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Considerations of circadian impact for defining ‘shift work’ in cancer studies: IARC Working Group Report
  1. Richard G Stevens1,
  2. Johnni Hansen2,
  3. Giovanni Costa3,
  4. Erhard Haus4,
  5. Timo Kauppinen5,
  6. Kristan J Aronson6,
  7. Gemma Castaño-Vinyals7,
  8. Scott Davis8,
  9. Monique H W Frings-Dresen9,
  10. Lin Fritschi10,
  11. Manolis Kogevinas11,
  12. Kazutaka Kogi12,
  13. Jenny-Anne Lie13,
  14. Arne Lowden14,
  15. Beata Peplonska15,
  16. Beate Pesch16,
  17. Eero Pukkala17,
  18. Eva Schernhammer18,
  19. Ruth C Travis19,
  20. Roel Vermeulen20,
  21. Tongzhang Zheng21,
  22. Vincent Cogliano22,
  23. Kurt Straif22
  1. 1University of Connecticut Health Center, Farmington, Connecticut, USA
  2. 2Danish Cancer Society, Copenhagen, Denmark
  3. 3University of Milan, Milan, Italy
  4. 4University of Minnesota, HealthPartners Medical Group, St Paul, Minnesota, USA
  5. 5Finnish Institute of Occupational Health, Helsinki, Finland
  6. 6Queen's University, Ontario, Canada
  7. 7Centre for Research in Environmental Epidemiology (CREAL) and Municipal Institute of Medical Research (IMIM-Hospital del Mar), Barcelona, Spain
  8. 8Fred Hutchinson Cancer Research Center, Seattle, Washington, USA
  9. 9Academic Medical Center (AMC) Amsterdam, Amsterdam, The Netherlands
  10. 10Western Australian Institute for Medical Research, University of Western Australia, Nedlands, Australia
  11. 11Municipal Institute of Medical Research (IMIM), Barcelona, Spain
  12. 12Institute for Science of Labour, Kawasaki, Japan
  13. 13National Institute of Occupational Health, Oslo, Norway
  14. 14Stockholm University, Stockholm, Sweden
  15. 15Nofer Institute of Occupational Medicine, Lodz, Poland
  16. 16Ruhr-University Bochum, Bochum, Germany
  17. 17Finnish Cancer Registry, Institute for Statistical and Epidemiological Cancer Research, Helsinki, Finland
  18. 18Brigham and Women's Hospital and Harvard Medical School, Boston, Massachusetts, USA
  19. 19Cancer Epidemiology Unit, University of Oxford, Oxford, UK
  20. 20University of Utrecht, Utrecht, The Netherlands
  21. 21Yale University School of Medicine, New Haven, Connecticut, USA
  22. 22International Agency for Research on Cancer, World Health Organization, Lyon, France
  1. Correspondence to Dr Richard G Stevens, University of Connecticut Health Center, Farmington, CT 06030, USA; bugs{at}uchc.edu or Kurt Straif, International Agency for Research on Cancer, World Health Organization, Lyon Cedex, France; straif{at}iarc.fr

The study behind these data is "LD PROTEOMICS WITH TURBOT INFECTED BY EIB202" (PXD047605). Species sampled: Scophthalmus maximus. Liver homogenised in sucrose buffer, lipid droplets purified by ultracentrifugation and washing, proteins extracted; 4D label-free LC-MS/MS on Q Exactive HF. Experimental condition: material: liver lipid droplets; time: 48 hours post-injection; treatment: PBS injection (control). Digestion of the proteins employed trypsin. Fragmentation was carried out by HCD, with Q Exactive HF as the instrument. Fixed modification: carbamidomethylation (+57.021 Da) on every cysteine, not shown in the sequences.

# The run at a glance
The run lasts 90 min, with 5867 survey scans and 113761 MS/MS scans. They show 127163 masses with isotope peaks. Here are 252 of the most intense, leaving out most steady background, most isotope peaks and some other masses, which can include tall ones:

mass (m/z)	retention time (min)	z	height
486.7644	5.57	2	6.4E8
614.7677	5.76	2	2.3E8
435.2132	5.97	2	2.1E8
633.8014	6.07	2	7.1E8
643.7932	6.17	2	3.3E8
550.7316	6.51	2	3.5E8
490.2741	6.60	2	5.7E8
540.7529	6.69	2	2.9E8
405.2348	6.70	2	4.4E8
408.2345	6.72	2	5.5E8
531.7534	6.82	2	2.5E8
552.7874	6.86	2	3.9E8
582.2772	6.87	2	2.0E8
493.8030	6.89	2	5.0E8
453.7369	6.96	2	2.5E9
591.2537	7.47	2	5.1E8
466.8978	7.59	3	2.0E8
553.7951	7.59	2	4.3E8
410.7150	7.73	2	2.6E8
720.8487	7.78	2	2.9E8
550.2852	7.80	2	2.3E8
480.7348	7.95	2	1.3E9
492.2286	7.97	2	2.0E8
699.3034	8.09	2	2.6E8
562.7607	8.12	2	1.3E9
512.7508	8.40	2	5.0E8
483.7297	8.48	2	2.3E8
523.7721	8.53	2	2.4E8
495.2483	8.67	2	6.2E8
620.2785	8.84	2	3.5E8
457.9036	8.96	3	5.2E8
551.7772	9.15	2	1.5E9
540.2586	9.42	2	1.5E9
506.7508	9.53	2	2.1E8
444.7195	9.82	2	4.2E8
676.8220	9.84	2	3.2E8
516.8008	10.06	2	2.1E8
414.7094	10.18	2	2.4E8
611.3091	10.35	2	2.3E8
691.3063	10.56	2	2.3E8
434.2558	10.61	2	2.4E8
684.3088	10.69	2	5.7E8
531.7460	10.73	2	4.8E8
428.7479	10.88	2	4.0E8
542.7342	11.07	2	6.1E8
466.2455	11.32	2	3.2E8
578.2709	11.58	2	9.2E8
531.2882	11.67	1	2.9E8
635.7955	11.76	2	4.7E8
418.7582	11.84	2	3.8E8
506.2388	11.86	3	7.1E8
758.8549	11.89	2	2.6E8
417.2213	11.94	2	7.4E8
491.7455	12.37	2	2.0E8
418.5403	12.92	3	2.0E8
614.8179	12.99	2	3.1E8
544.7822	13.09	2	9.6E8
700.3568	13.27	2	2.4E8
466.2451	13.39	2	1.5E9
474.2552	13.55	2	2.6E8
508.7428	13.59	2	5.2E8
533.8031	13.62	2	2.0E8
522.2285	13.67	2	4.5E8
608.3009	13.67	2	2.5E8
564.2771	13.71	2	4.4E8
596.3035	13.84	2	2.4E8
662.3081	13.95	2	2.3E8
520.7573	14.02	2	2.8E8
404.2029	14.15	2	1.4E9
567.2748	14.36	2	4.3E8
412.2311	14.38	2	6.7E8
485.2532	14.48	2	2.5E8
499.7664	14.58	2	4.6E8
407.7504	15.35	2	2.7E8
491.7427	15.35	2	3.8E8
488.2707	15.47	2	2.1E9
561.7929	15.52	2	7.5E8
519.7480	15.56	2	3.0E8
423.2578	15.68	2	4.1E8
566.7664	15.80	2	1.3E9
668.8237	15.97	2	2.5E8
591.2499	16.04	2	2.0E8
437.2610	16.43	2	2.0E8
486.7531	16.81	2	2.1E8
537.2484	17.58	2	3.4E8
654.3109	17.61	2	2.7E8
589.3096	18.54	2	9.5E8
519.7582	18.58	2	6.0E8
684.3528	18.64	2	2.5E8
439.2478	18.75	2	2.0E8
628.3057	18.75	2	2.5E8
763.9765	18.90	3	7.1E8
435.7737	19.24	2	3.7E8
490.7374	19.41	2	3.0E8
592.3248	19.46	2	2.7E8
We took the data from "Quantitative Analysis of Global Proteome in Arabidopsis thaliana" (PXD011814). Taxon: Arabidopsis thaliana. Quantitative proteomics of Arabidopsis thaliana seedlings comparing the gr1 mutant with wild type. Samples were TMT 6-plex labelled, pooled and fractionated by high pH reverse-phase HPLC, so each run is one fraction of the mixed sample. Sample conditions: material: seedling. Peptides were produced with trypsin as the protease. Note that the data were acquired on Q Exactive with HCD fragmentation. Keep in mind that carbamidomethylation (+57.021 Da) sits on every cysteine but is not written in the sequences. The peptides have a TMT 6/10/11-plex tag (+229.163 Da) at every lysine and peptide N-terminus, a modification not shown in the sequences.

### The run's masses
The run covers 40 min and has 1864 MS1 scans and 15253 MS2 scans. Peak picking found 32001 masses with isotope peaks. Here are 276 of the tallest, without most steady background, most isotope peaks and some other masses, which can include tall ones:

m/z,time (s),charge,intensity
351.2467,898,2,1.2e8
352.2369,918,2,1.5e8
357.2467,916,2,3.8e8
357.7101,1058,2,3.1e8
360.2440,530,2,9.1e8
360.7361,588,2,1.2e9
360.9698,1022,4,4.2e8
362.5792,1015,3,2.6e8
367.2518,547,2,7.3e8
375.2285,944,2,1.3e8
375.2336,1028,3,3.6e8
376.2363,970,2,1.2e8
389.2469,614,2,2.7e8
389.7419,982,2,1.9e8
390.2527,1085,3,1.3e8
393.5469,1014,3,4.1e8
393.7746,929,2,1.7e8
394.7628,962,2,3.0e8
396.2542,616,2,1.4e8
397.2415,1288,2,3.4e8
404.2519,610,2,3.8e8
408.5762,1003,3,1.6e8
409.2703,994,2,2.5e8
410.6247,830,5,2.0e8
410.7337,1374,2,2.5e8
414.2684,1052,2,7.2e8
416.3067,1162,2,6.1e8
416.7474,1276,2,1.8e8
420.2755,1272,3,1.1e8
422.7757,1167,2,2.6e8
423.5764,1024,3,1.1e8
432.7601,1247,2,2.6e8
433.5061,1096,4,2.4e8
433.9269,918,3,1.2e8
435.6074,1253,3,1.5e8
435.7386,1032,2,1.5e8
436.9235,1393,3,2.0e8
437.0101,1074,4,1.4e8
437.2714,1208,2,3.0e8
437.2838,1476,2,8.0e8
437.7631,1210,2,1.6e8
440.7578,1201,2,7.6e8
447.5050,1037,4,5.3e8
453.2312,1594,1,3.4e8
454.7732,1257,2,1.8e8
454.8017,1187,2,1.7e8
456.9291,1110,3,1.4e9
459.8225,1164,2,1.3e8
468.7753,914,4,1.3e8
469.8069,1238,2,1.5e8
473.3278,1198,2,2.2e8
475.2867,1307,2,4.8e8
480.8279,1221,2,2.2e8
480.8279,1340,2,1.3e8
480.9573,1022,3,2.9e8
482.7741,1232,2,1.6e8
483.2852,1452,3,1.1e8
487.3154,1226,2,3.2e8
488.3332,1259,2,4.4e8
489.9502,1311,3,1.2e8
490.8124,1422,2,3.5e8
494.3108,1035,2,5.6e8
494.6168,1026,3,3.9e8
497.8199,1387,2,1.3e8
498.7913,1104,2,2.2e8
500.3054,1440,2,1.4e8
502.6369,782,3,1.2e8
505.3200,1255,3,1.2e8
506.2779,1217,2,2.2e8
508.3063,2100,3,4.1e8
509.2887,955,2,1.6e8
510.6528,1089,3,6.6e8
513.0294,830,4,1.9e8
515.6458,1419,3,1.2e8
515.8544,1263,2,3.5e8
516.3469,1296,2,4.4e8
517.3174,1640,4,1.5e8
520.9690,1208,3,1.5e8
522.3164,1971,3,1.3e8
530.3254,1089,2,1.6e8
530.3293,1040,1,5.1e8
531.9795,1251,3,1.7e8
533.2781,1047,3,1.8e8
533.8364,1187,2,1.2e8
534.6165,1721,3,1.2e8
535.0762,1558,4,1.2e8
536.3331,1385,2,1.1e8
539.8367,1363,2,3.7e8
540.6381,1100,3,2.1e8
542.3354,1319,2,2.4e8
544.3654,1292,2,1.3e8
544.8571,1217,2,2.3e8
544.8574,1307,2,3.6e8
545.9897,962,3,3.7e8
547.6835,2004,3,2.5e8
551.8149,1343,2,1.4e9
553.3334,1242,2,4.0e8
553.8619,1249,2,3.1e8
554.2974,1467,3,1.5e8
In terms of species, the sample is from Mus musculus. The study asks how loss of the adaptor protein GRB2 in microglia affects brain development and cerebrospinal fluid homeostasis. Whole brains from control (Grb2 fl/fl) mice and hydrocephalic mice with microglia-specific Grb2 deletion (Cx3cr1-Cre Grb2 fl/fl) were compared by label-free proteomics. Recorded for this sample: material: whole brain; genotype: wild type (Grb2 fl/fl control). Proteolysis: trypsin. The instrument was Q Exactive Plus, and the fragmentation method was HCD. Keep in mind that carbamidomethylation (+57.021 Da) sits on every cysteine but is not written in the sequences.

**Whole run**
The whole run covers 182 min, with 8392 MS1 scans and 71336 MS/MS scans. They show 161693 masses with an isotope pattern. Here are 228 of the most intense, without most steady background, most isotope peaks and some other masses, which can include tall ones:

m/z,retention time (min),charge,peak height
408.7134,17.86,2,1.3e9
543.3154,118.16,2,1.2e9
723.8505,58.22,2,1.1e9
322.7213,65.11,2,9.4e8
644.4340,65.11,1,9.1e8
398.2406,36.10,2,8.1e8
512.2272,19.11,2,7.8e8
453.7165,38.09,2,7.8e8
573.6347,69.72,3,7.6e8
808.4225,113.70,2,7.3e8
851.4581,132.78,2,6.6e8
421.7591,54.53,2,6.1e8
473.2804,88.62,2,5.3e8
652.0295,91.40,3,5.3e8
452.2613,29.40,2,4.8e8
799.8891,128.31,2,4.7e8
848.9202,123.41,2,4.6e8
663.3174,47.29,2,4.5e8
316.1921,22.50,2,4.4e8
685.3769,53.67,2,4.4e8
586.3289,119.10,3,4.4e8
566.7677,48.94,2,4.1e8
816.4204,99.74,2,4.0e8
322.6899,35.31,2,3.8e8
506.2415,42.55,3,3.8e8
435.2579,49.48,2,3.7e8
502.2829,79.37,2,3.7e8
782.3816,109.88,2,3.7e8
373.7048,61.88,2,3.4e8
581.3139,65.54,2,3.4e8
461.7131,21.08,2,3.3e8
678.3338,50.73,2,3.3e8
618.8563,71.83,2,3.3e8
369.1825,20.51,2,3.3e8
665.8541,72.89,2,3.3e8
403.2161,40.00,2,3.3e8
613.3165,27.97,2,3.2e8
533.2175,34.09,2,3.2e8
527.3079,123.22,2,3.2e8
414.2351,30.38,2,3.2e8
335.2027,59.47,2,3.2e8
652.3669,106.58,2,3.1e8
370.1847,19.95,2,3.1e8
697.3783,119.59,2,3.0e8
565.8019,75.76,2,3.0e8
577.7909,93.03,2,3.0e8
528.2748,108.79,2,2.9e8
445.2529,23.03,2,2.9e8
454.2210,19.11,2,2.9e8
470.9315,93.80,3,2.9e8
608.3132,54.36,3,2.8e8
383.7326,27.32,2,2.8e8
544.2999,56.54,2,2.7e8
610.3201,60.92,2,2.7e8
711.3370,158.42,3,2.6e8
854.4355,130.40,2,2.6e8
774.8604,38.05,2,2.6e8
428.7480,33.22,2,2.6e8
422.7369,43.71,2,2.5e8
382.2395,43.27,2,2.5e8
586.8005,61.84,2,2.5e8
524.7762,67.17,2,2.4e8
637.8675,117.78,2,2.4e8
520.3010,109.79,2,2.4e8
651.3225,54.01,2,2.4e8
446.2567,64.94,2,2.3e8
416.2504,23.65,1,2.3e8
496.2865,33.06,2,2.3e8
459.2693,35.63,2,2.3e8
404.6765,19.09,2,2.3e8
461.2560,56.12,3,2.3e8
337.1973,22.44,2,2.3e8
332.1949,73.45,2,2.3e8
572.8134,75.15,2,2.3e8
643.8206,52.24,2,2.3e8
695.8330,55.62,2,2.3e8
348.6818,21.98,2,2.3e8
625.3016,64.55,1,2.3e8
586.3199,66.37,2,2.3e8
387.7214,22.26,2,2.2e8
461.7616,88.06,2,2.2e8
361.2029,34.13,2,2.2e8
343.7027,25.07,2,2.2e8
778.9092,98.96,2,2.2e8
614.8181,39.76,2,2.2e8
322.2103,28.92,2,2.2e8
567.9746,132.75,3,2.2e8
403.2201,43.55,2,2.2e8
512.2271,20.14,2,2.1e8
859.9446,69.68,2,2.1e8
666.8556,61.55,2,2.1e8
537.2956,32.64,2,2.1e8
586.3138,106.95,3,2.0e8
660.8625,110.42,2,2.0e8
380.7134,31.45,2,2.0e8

Abstract

Based on the idea that electric light at night might account for a portion of the high and rising risk of breast cancer worldwide, it was predicted long ago that women working a non-day shift would be at higher risk compared with day-working women. This hypothesis has been extended more recently to prostate cancer. On the basis of limited human evidence and sufficient evidence in experimental animals, in 2007 the International Agency for Research on Cancer (IARC) classified ‘shift work that involves circadian disruption’ as a probable human carcinogen, group 2A. A limitation of the epidemiological studies carried out to date is in the definition of ‘shift work.’ IARC convened a workshop in April 2009 to consider how ‘shift work’ should be assessed and what domains of occupational history need to be quantified for more valid studies of shift work and cancer in the future. The working group identified several major domains of non-day shifts and shift schedules that should be captured in future studies: (1) shift system (start time of shift, number of hours per day, rotating or permanent, speed and direction of a rotating system, regular or irregular); (2) years on a particular non-day shift schedule (and cumulative exposure to the shift system over the subject's working life); and (3) shift intensity (time off between successive work days on the shift schedule). The group also recognised that for further domains to be identified, more research needs to be conducted on the impact of various shift schedules and routines on physiological and circadian rhythms of workers in real-world environments.

  • Circadian disruption
  • cancer
  • shift work
  • epidemiology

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Footnotes

  • Funding The workshop was funded by the Health and Safety Executive (HSE), UK, and the German Social Accident Insurance (DGUV). The two sponsors were represented at the workshop by A Cassidy (HSE), F Jahn and FP Bochmann (DGUV).

  • Competing interests None.

  • Provenance and peer review Not commissioned; externally peer reviewed.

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